THE husband of a cancer-stricken pensioner has claimed he was threatened by a hospital parking attendant who told him he was a bouncer and wanted to “pull folk from their cars”.
Tom Robson, 60, said the incident happened as he collected his wife, Jane, from a hospital in Kirkcaldy, Fife.
Mr Robson said he was forced to stop in the drop off point at the Victoria Hospital because the car park was full.
As his wife, who has stomach cancer, waited in a wheelchair inside the building, Mr Robson was confronted by a parking attendant.
He said: “He came across and said ‘You can’t park there’.
“I explained to him why I was there. He said: ‘We get this all the time, I’m watching on camera, I’ve got a job to do’.”
According to Mr Robson, the man added: “We get threatened all the time by the general public.
“In fact, I’m a bouncer and I feel like pulling folk from their cars when they get cheeky with me.”
Mr Robson said: “You shouldn’t tell people you are a bouncer. I was a prison officer for 26 years and I never spoke to anyone like that.”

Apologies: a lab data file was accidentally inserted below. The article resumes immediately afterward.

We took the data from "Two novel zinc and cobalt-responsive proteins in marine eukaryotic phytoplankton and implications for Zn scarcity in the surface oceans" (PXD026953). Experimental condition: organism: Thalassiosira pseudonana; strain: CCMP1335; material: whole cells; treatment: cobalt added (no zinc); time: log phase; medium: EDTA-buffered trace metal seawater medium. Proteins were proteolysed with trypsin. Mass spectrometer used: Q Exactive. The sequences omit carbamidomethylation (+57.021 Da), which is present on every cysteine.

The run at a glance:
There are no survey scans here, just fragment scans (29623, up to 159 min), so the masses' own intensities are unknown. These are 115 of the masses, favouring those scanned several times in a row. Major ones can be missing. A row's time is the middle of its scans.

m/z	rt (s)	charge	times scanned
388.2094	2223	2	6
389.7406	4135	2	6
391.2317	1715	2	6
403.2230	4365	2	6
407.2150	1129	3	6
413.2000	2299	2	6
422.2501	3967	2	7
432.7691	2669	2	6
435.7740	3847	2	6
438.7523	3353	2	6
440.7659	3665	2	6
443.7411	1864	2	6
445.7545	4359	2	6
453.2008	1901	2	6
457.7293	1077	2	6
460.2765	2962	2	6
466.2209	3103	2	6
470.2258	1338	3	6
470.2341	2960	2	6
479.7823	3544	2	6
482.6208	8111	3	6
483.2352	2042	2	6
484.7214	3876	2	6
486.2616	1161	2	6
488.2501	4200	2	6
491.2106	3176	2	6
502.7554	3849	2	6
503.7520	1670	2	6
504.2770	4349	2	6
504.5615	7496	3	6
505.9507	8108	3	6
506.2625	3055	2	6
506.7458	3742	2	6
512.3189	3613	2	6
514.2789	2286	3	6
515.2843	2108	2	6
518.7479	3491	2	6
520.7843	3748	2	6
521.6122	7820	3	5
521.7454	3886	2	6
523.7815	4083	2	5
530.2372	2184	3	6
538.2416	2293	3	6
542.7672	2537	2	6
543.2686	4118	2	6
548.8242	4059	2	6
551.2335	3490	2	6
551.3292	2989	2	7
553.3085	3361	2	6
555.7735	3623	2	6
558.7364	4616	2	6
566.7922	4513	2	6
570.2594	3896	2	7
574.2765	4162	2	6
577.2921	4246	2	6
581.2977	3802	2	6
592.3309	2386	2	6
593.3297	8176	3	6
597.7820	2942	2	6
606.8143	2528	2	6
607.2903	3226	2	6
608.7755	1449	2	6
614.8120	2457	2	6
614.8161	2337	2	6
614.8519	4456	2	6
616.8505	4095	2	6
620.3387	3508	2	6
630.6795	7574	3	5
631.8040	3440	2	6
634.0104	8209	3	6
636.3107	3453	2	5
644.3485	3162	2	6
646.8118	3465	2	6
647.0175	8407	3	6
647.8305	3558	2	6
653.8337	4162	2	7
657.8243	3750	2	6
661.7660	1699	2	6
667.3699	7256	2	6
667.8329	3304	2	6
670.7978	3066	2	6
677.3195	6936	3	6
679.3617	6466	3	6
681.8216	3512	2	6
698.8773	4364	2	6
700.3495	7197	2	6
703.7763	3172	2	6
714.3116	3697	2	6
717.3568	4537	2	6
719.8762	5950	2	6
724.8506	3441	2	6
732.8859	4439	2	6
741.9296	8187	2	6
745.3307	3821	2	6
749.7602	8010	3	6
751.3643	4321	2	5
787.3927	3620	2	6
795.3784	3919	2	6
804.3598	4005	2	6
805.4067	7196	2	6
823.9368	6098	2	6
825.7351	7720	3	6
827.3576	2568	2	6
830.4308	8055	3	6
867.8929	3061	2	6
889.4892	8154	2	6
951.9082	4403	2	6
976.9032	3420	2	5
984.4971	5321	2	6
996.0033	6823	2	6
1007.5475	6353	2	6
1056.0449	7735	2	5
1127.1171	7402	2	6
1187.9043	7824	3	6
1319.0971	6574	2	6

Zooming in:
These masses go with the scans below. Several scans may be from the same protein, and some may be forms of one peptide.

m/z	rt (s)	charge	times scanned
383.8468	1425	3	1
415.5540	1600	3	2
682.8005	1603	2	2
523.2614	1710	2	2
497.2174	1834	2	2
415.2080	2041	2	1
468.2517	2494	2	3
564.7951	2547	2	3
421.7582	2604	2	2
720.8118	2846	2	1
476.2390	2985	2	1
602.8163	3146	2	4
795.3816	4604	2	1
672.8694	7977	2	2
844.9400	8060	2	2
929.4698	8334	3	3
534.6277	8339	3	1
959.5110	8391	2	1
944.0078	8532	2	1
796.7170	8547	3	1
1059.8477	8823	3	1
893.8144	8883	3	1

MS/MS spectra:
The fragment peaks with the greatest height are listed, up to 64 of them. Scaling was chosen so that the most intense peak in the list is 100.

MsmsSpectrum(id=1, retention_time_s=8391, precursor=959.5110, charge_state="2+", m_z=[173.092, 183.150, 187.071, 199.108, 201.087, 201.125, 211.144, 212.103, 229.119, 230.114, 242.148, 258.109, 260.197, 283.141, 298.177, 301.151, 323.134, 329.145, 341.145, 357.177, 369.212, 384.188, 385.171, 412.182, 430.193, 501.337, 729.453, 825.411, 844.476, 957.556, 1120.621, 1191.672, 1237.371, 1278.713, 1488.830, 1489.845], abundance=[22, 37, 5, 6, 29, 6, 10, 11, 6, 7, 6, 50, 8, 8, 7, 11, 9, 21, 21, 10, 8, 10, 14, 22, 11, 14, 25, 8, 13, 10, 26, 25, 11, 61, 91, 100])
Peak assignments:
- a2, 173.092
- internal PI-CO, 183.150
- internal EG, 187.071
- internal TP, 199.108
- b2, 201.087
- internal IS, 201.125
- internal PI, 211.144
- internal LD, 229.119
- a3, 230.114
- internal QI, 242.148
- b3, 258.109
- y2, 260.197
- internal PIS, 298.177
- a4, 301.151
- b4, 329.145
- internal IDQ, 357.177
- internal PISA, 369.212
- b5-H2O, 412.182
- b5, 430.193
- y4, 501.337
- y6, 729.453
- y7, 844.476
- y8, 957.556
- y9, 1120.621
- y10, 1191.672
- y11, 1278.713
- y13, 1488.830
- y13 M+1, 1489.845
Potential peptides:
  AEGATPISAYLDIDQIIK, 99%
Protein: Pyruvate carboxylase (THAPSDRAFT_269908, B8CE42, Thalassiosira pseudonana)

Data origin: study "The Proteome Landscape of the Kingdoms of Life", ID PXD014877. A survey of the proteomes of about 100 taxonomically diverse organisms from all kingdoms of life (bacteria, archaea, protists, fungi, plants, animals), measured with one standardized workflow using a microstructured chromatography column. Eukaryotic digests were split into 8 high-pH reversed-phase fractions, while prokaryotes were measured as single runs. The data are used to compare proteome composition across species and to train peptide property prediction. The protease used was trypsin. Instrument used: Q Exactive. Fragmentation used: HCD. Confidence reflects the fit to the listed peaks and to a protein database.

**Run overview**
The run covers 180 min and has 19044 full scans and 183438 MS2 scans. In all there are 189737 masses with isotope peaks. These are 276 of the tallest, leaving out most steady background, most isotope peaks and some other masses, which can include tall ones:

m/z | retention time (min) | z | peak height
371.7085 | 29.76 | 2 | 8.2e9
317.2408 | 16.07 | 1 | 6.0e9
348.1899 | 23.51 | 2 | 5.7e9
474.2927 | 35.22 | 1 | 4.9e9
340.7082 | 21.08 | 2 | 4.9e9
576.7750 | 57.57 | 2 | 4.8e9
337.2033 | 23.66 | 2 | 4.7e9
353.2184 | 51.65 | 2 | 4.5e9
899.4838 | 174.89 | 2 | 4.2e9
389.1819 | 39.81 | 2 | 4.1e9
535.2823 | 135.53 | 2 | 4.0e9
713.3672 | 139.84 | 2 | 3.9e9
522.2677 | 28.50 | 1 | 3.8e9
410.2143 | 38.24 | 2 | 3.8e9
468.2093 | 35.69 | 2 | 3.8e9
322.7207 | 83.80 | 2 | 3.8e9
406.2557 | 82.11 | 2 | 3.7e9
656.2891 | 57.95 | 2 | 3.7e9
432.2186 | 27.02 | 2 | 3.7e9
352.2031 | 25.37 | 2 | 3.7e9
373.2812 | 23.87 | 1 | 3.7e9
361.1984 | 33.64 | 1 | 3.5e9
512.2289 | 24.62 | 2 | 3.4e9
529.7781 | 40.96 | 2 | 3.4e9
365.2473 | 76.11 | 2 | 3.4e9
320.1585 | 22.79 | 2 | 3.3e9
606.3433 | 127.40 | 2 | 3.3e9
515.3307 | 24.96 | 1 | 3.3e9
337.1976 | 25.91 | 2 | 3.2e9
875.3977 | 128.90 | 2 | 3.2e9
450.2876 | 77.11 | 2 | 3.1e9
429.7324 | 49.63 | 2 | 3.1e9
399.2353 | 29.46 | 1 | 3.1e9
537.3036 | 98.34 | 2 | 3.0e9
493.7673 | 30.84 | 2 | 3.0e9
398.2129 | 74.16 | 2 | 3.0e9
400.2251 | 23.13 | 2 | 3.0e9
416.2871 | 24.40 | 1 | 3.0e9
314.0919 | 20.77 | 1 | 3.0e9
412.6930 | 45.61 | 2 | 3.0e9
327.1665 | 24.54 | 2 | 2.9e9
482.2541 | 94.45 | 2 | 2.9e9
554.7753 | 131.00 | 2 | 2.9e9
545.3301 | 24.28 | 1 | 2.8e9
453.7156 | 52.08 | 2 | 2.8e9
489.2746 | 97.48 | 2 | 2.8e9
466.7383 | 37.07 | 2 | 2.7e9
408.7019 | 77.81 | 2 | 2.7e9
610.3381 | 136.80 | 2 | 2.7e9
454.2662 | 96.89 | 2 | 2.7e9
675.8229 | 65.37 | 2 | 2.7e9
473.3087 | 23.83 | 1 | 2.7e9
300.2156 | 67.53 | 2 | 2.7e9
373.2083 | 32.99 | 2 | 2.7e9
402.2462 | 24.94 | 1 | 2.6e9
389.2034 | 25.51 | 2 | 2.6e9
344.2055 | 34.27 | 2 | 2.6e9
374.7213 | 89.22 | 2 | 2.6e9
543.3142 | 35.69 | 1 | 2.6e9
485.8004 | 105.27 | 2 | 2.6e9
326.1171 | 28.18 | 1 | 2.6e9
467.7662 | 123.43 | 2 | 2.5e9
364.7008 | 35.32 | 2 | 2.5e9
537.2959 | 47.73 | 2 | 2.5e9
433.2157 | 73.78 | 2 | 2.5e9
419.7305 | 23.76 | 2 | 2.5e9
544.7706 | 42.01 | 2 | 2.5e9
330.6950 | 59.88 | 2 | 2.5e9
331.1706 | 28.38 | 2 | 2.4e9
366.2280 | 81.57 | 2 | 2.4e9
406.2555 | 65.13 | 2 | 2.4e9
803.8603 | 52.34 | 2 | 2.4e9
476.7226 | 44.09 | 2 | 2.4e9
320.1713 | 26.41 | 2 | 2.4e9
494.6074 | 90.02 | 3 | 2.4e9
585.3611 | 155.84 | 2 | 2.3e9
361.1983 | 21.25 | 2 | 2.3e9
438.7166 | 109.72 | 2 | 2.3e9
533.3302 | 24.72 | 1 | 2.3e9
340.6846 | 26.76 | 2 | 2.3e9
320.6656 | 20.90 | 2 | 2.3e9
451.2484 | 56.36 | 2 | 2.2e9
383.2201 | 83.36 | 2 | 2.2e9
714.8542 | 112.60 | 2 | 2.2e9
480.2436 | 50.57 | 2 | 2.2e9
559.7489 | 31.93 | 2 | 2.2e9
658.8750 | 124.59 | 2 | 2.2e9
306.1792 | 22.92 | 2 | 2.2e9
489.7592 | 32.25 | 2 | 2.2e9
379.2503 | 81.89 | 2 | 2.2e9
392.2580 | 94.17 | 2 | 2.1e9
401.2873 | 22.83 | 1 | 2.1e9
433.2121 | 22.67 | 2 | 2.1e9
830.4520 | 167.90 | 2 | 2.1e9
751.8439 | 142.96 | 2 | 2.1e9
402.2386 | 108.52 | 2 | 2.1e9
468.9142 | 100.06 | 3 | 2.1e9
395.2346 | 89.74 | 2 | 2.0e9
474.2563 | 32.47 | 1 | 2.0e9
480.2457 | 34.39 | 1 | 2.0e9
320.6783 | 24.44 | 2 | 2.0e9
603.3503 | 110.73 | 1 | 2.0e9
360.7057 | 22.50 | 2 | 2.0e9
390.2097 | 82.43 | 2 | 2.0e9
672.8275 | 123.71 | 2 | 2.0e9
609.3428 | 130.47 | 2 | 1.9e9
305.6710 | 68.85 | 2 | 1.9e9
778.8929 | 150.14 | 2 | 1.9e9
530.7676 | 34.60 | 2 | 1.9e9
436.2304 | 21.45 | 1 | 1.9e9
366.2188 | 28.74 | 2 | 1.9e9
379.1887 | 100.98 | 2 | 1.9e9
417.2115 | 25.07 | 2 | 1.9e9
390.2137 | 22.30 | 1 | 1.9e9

He added: “I don’t need this stress. I’ve had a quadruple bypass 15 years ago. You’re not just turning up to park your car, they should realise why people are going to be there.”
Bill Gillespie, the head of estates for NHS Fife, said four wardens were employed to ensure the car park was kept safe for members of the public and that access for emergency vehicles was kept clear.
He said: “We received a verbal report to our security office of an incident similar in nature to that described. In order to determine the facts of the incident, the staff concerned will be interviewed.
“All investigations into staff behaviour, including those employed by an external contractor, are undertaken in confidence as it would be inappropriate to publicise personal information of this nature.
“It may be taken however, that the investigation into this and any other complaint, will be carried out with integrity and honesty, in line with NHS Fife procedures and will be fair and thorough.
“Any appropriate corrective action will be applied if found to be necessary.”
The brand new £170 million facility has come under fire repeatedly since it opened, with complaints including the treatment of patients, windows being locked shut and a lack of parking spaces.